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'Scrutiny is essential as combined authorities prepare for new mayors'

Jacqui McKinlay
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The last few weeks have been confusing in terms of devolution.

Devolution is dead’, ‘stalled’ or ‘very much alive’ according to Lord Porter, IPPR North or communities secretary Sajid Javid respectively.

Despite the uncertainty around the direction of devolution itself, areas with deals are working hard to put in place robust systems for decision-making and accountability.

For many areas, agreement to an elected mayor was an act of pragmatism worthy of the prize. Thinking about the realities of a relationship between the mayor and the combined authority has prompted some areas to find ways to keep the two roles separate, even though in reality those dividing lines might be difficult to maintain. All areas anticipate a period of flux as they manage the arrival of a new mayor.

Securing broad member and public buy-in remains a preoccupation. Progress is being made and for some, such as the West Midlands, testing out scrutiny arrangements provides an opportunity to engage a broader range of councillors from constituent councils in combined authority business. The raw experience of getting sign-off of deals back at the ranch is driving efforts to keep backbenchers engaged. This will continue to be a priority for leaders after May. Scrutiny chairs and committee members should see this as being part of their role too.

The identity of the elected mayor will be important for scrutiny, as the scrutiny chair can’t be from the same political party as the mayor. If the mayor is independent, the scrutiny chair must not be from the same party that as the majority of members on the committee. There is also the potential to ‘co-opt’ scrutiny members from outside the constituent councils, which could be helpful particularly in relation to progressing the public service reform agenda.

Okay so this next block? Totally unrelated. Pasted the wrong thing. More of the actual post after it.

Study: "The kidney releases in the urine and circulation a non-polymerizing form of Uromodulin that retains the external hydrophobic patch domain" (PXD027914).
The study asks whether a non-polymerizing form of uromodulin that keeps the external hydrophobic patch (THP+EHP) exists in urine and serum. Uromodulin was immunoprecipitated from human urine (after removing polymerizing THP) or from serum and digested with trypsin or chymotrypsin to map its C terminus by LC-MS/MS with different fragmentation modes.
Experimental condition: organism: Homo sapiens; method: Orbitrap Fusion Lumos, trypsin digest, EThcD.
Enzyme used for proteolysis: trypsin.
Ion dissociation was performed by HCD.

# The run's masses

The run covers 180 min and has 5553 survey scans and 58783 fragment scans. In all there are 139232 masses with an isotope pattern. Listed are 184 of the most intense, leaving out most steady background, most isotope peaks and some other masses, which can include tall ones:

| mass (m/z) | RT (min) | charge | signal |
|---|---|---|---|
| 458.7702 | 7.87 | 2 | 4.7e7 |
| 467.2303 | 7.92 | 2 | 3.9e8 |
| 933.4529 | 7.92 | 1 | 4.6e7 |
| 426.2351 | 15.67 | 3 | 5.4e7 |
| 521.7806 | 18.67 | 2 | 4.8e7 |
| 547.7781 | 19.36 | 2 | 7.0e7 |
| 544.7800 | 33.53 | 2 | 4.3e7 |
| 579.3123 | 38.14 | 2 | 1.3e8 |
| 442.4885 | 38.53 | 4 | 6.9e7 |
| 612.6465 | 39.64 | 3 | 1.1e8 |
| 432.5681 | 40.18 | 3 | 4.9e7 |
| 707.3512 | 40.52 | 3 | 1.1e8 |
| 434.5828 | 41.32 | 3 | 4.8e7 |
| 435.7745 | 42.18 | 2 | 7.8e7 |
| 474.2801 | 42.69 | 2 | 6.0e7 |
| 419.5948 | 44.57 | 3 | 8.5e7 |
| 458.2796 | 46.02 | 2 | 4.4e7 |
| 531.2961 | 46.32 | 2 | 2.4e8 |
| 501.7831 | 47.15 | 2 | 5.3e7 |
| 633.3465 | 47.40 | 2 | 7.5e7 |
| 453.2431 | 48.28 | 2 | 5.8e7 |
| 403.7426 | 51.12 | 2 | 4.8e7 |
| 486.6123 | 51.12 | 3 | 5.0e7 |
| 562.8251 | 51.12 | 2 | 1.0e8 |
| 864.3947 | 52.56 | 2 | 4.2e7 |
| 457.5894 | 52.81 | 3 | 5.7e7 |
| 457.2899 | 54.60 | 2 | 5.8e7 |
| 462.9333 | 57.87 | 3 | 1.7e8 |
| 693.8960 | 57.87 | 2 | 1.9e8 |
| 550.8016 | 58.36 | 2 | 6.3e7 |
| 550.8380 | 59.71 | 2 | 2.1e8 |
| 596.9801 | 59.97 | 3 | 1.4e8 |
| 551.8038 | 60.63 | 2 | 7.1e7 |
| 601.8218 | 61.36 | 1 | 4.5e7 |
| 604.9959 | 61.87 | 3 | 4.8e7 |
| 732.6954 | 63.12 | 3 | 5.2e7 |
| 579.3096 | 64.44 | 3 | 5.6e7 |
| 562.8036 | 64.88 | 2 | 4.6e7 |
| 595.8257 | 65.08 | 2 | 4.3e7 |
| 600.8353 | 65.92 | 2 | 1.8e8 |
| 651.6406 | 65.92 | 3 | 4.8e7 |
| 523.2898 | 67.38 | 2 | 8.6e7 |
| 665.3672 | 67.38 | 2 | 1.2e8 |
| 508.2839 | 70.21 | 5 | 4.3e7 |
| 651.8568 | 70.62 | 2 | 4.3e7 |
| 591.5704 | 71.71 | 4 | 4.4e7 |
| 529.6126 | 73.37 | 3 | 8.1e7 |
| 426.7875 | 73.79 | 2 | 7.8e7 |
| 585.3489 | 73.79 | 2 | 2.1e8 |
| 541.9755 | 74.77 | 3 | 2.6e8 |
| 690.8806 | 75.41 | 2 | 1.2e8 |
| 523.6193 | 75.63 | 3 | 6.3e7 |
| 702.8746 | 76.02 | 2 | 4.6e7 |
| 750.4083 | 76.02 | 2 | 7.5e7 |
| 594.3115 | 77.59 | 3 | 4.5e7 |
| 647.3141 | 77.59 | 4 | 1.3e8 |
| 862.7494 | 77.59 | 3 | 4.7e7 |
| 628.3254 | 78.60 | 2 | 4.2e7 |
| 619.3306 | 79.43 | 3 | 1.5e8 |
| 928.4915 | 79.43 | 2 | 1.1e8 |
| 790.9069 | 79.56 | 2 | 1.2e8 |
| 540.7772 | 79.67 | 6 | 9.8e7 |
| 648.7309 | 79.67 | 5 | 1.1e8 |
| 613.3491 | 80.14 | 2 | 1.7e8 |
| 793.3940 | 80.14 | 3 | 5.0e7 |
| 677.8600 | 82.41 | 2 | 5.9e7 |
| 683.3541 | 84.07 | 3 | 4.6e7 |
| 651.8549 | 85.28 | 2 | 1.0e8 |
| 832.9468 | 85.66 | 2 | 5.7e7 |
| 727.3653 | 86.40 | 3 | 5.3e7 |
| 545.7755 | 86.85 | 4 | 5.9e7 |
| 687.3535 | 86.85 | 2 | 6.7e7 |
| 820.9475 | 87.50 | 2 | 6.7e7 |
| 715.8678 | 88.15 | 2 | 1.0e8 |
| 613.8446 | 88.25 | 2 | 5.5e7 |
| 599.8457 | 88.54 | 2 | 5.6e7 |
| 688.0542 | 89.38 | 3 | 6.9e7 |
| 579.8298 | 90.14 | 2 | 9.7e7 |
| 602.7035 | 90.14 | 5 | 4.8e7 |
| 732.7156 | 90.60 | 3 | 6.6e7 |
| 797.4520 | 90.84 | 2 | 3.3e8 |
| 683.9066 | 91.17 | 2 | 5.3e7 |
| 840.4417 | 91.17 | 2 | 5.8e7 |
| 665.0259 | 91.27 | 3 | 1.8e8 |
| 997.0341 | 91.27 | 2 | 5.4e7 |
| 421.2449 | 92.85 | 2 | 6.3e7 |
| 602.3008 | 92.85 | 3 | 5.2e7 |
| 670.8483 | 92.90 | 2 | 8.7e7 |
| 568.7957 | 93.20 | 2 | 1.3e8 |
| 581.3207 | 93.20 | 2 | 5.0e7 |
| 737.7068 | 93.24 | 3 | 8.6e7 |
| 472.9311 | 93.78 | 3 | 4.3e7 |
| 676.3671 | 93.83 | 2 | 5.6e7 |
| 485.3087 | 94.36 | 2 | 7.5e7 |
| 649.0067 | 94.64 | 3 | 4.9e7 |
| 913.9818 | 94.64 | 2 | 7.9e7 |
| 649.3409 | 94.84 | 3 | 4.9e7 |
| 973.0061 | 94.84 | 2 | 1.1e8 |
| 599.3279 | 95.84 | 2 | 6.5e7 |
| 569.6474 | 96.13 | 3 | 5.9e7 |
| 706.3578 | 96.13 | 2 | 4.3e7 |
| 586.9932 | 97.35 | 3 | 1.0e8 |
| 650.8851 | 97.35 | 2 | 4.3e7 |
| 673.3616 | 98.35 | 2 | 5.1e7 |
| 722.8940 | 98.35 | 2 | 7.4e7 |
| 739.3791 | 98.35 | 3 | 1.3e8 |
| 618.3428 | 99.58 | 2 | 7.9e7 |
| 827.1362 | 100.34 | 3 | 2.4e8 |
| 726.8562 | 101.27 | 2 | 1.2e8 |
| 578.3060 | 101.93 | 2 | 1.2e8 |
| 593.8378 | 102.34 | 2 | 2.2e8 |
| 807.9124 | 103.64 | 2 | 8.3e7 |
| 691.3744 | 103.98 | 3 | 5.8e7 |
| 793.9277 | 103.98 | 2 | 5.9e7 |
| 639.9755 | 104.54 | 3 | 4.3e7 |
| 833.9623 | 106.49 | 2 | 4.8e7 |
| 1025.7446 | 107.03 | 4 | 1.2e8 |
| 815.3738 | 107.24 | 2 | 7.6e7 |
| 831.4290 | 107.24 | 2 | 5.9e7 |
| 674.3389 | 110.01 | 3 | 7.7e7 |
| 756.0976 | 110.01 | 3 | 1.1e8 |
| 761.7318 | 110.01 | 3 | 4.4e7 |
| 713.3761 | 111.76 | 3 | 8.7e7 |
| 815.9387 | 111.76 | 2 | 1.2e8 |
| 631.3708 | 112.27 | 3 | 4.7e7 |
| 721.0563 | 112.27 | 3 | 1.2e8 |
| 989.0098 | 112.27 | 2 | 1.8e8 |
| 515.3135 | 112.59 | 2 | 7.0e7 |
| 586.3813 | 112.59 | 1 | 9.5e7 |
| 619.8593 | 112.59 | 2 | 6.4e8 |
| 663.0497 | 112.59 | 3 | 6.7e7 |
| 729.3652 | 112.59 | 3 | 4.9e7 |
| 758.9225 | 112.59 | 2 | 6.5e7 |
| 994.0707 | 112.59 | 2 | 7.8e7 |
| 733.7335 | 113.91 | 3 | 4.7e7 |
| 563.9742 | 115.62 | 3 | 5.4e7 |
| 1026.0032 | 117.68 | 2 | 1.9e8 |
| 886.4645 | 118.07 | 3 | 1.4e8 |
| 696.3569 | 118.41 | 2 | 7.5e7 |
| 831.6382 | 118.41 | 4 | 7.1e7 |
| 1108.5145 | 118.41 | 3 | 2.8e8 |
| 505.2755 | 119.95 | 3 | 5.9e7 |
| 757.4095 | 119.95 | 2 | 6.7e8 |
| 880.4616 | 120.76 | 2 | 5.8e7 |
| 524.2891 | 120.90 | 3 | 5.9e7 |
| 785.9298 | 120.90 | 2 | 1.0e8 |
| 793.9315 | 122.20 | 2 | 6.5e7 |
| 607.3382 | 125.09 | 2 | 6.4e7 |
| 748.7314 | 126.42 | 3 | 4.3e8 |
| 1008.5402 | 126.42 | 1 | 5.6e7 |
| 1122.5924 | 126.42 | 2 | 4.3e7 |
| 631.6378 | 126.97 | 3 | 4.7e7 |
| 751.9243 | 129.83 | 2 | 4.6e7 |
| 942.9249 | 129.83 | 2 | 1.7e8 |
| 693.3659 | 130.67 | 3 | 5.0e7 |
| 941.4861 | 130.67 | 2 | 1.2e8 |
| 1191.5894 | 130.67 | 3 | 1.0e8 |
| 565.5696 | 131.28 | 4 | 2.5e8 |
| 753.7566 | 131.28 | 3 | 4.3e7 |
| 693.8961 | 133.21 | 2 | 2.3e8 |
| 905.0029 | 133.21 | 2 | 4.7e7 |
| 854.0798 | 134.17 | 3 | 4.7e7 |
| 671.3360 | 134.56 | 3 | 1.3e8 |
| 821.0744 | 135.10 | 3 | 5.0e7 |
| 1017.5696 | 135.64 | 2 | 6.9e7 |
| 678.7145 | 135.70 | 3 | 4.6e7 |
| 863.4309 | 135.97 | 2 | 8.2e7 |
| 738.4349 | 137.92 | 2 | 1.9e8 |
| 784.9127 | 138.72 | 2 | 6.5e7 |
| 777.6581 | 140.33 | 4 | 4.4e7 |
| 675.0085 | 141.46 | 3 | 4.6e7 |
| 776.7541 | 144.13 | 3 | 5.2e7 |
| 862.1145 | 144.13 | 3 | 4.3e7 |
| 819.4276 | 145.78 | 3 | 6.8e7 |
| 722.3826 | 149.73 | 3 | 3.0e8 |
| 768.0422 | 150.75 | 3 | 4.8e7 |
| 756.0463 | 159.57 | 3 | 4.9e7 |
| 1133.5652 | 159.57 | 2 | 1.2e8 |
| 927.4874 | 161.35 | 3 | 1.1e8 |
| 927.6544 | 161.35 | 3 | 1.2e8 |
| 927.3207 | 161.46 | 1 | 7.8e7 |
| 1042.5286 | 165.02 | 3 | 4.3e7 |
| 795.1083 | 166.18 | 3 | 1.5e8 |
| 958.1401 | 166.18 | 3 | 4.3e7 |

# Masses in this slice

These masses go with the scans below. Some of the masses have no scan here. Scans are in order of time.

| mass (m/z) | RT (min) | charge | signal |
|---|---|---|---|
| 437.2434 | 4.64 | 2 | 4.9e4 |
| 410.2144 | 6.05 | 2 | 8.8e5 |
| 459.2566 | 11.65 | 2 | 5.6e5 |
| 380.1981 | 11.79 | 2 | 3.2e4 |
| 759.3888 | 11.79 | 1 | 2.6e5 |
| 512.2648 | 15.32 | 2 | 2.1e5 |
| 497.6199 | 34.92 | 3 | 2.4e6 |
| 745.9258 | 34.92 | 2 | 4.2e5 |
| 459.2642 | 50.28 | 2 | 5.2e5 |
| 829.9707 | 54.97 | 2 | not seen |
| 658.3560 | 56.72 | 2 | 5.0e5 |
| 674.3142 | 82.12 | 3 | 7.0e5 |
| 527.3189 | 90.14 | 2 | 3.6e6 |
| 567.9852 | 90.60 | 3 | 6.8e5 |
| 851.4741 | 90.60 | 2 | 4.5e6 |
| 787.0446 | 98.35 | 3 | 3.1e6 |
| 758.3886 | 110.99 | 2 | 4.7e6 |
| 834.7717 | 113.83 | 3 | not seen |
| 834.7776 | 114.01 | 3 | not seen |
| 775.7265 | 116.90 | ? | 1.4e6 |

There is an onus on those at local level, especially non-executive councillors, to think creatively about how they expect governance to work for them and the public. This is an excellent opportunity to build public trust in the mayor and combined authority.

Scrutiny will need to be more flexible and responsive than it might be at local level and have a lighter touch. It will need to have a narrower focus and to work in a different way to that which many will be used to.

Naturally, there is an element of ‘wait and see’ in the build up to the elections. Our advice to all areas, however, is to work hard at creating the right governance culture. Structures can easily be changed but once a culture has been embedded that fails to value accountability, transparency and involvement, it’s hard to shift.

Local and central government are watching areas with deals closely. The prospects of further devolution could rest on their ability to navigate these waters successfully.

Jacqui McKinlay, chief executive, Centre for Public Scrutiny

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